What are the flex ports used for on a multiswitch?

You’ve seen them there just taunting you. Those “flex ports” on your multiswitch. They’re just there empty while the other input lines happily supply your home with satellite service. So what are they there for?

This is the DIRECTV WorldDirect international dish. If English is your only language, you might not have ever seen it before. It’s used for DIRECTV’s US customers who want non-English programming… and DIRECTV does a great job in serving non-English speakers with over 100 channels of programming in foreign languages. Most of that programming is on a satellite that the regular DIRECTV dish doesn’t get, so this dish is used for cases like that.

Even though it looks like an HD dish, the WorldDirect dish just has two lines out. One is used for the 101 satellite that carries regular DIRECTV programs and the other is used for the 95 satellite that carries that other international programming. There’s also another satellite location at 72.5 which carries still more programming, and for that you need yet another dish.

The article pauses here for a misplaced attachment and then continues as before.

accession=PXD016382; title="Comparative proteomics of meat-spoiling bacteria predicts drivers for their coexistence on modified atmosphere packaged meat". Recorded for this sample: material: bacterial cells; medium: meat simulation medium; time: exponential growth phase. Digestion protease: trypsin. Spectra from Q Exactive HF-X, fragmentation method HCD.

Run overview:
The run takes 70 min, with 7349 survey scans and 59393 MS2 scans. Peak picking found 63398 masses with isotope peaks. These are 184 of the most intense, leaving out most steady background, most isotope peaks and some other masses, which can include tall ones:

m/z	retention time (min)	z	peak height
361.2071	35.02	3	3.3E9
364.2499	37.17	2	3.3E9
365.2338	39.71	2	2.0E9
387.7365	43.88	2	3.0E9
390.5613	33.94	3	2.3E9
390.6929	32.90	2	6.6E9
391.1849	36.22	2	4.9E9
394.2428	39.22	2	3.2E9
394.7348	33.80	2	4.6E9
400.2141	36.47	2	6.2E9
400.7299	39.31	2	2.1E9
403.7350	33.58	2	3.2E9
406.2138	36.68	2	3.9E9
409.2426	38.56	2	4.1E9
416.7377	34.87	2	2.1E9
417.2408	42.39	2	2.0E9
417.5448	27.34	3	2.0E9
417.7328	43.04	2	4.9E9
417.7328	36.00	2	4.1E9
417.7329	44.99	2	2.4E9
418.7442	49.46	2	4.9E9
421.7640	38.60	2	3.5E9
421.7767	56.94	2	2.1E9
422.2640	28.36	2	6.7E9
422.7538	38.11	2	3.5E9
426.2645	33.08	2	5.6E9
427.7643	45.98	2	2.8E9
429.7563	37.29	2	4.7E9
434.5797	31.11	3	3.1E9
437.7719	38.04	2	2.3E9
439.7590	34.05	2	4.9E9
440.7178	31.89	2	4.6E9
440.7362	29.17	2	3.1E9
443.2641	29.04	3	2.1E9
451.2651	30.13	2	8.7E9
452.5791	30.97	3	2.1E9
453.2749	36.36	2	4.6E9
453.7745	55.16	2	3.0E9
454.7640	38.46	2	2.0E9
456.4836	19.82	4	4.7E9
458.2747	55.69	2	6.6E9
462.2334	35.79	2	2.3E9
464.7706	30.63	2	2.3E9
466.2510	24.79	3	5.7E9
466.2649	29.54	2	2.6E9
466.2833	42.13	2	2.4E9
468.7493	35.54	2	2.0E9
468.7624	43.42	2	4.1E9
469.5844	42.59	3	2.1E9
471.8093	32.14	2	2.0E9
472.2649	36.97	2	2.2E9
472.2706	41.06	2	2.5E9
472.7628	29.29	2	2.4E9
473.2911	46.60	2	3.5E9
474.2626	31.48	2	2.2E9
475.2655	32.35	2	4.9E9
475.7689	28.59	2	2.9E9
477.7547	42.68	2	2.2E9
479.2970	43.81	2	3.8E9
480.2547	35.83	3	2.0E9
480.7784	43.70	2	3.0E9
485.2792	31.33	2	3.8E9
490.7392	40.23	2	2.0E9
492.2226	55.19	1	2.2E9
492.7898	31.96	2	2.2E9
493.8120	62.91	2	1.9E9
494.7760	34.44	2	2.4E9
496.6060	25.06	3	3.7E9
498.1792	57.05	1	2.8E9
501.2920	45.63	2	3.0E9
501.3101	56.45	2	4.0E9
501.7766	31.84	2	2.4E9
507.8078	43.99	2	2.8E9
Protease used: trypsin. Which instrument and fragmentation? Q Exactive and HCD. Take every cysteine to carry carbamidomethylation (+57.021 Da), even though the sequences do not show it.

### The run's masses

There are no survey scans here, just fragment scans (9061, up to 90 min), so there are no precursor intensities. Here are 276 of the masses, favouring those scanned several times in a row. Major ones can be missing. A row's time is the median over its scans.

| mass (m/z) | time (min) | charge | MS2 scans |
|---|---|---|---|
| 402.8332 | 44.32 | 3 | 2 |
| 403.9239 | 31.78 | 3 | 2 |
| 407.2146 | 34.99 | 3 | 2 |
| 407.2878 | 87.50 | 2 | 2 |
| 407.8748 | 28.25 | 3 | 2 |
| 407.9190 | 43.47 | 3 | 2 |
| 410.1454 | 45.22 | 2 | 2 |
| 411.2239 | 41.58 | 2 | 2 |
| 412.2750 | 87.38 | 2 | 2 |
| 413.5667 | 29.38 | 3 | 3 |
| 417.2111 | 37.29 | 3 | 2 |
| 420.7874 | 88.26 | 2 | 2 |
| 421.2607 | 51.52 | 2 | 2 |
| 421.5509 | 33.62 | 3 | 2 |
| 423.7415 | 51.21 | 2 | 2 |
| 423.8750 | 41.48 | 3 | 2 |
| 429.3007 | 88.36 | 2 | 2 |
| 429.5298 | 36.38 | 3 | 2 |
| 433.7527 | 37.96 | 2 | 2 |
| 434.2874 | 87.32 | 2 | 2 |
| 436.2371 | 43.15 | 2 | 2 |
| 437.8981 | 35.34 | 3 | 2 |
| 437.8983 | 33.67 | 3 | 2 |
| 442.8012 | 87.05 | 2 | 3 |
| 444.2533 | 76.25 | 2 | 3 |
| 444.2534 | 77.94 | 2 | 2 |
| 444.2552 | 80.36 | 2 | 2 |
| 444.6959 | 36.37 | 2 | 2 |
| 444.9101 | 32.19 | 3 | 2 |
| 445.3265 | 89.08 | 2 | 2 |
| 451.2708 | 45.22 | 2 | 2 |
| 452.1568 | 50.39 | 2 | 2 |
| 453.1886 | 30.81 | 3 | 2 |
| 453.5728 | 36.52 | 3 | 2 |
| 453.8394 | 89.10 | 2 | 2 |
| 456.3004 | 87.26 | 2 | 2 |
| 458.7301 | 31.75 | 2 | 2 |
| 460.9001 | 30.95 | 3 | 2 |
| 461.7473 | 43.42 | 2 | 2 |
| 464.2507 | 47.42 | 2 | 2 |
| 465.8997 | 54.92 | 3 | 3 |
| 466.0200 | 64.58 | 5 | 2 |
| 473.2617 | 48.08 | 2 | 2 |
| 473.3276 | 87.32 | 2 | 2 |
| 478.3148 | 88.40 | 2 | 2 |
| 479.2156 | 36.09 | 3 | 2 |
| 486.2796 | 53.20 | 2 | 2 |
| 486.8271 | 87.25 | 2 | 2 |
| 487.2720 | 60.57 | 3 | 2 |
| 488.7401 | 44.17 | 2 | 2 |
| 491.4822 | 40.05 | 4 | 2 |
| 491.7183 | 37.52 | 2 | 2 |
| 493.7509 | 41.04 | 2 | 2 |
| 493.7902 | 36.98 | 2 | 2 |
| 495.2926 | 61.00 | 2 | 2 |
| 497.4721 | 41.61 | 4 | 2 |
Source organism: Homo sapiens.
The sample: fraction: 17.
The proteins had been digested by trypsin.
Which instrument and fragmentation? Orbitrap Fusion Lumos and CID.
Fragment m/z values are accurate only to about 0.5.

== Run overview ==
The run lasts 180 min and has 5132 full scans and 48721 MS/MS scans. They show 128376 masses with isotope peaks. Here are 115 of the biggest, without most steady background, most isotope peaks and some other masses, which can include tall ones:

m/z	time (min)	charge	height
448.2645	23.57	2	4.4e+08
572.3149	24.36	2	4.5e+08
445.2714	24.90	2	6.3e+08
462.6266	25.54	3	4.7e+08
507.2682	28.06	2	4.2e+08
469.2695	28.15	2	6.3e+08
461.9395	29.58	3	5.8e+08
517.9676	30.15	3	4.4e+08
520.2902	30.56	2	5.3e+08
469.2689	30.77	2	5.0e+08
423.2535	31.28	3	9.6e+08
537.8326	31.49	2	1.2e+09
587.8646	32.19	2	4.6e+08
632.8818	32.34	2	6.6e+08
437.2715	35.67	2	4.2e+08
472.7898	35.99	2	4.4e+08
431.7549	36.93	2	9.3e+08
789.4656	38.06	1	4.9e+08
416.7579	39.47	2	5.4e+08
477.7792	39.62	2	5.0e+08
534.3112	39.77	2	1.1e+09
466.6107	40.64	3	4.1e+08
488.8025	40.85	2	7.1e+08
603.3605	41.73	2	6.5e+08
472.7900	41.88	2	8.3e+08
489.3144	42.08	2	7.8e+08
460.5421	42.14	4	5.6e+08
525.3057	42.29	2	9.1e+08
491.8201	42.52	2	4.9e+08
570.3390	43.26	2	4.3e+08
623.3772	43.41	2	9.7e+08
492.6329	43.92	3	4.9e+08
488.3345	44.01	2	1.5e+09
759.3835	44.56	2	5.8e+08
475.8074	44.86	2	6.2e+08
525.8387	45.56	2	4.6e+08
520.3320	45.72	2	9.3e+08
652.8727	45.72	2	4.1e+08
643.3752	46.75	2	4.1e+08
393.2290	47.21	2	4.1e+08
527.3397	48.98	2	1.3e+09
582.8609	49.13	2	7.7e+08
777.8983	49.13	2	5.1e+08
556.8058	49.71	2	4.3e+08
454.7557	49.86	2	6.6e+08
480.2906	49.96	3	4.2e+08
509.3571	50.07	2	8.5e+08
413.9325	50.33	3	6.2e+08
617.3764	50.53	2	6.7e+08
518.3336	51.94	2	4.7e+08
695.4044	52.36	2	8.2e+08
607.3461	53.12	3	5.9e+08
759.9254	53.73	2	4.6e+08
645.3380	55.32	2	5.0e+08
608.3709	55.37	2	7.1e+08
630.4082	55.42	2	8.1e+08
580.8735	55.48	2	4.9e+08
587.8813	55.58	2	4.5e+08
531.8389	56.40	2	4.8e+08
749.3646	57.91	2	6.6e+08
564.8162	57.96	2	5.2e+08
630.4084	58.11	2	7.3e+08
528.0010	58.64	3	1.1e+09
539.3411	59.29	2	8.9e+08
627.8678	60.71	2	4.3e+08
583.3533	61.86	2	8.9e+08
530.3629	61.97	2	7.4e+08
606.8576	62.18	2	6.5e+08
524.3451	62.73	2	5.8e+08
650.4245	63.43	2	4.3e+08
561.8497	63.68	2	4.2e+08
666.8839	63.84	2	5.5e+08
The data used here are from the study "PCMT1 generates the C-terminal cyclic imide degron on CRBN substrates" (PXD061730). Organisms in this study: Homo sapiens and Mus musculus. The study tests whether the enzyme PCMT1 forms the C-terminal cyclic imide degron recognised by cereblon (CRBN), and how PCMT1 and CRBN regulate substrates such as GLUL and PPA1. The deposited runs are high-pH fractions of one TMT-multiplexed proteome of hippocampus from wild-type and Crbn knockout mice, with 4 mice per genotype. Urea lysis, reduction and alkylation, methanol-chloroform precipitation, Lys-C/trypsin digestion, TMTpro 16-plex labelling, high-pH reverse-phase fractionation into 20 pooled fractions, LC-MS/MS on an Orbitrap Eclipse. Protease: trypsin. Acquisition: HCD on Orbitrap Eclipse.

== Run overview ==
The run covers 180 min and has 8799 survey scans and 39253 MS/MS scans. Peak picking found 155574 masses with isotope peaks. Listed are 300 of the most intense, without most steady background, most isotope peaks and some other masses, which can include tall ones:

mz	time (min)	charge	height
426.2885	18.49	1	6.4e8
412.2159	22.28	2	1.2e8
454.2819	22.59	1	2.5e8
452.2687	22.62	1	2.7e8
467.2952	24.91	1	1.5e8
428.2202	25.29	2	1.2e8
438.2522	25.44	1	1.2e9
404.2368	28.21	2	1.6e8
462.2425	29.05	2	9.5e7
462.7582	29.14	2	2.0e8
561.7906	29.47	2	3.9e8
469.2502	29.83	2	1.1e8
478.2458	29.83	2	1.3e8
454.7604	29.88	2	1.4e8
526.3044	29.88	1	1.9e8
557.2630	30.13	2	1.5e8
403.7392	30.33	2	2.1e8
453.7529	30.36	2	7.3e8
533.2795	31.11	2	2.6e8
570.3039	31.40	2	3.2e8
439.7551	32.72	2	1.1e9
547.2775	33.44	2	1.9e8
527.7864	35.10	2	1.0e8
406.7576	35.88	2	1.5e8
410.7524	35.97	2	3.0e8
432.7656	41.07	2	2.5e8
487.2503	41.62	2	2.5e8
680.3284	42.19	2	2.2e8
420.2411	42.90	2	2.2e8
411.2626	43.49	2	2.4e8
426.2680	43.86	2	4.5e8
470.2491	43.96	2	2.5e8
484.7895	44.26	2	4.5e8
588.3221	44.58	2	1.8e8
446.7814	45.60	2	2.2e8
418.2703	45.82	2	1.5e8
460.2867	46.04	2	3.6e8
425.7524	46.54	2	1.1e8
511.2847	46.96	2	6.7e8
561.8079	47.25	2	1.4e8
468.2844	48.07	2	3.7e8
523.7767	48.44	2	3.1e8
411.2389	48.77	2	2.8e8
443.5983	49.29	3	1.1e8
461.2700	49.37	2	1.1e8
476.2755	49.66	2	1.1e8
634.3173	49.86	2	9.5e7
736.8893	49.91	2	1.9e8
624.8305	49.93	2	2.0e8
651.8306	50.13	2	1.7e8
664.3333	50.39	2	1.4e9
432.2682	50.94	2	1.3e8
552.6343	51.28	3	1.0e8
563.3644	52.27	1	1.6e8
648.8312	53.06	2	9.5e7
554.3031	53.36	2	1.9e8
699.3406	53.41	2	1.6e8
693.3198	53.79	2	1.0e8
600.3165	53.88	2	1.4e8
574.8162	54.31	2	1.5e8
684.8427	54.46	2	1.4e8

Now here’s where it gets tricky, and here’s where the flex ports come in. If you want to get regular DIRECTV programming PLUS the stuff at 95 or 72.5, you need to put all those lines into a multiswitch. The flex ports allow you to connect a line from your international dish while also connecting the lines from the regular DIRECTV dish. All your receivers will get all the programming they need over a single wire!

The most common installation has you connecting a Slimline dish into the regular ports and then adding one line from the WorldDirect dish into Flex port 1. (You don’t need to use both lines from the dish.) If a third dish is used, connect that into Flex port 2.

So… you may never need those flex ports, but isn’t it good to know that if your long-lost cousin from South Korea comes visiting, you can get programming for him and not lose your regular channels?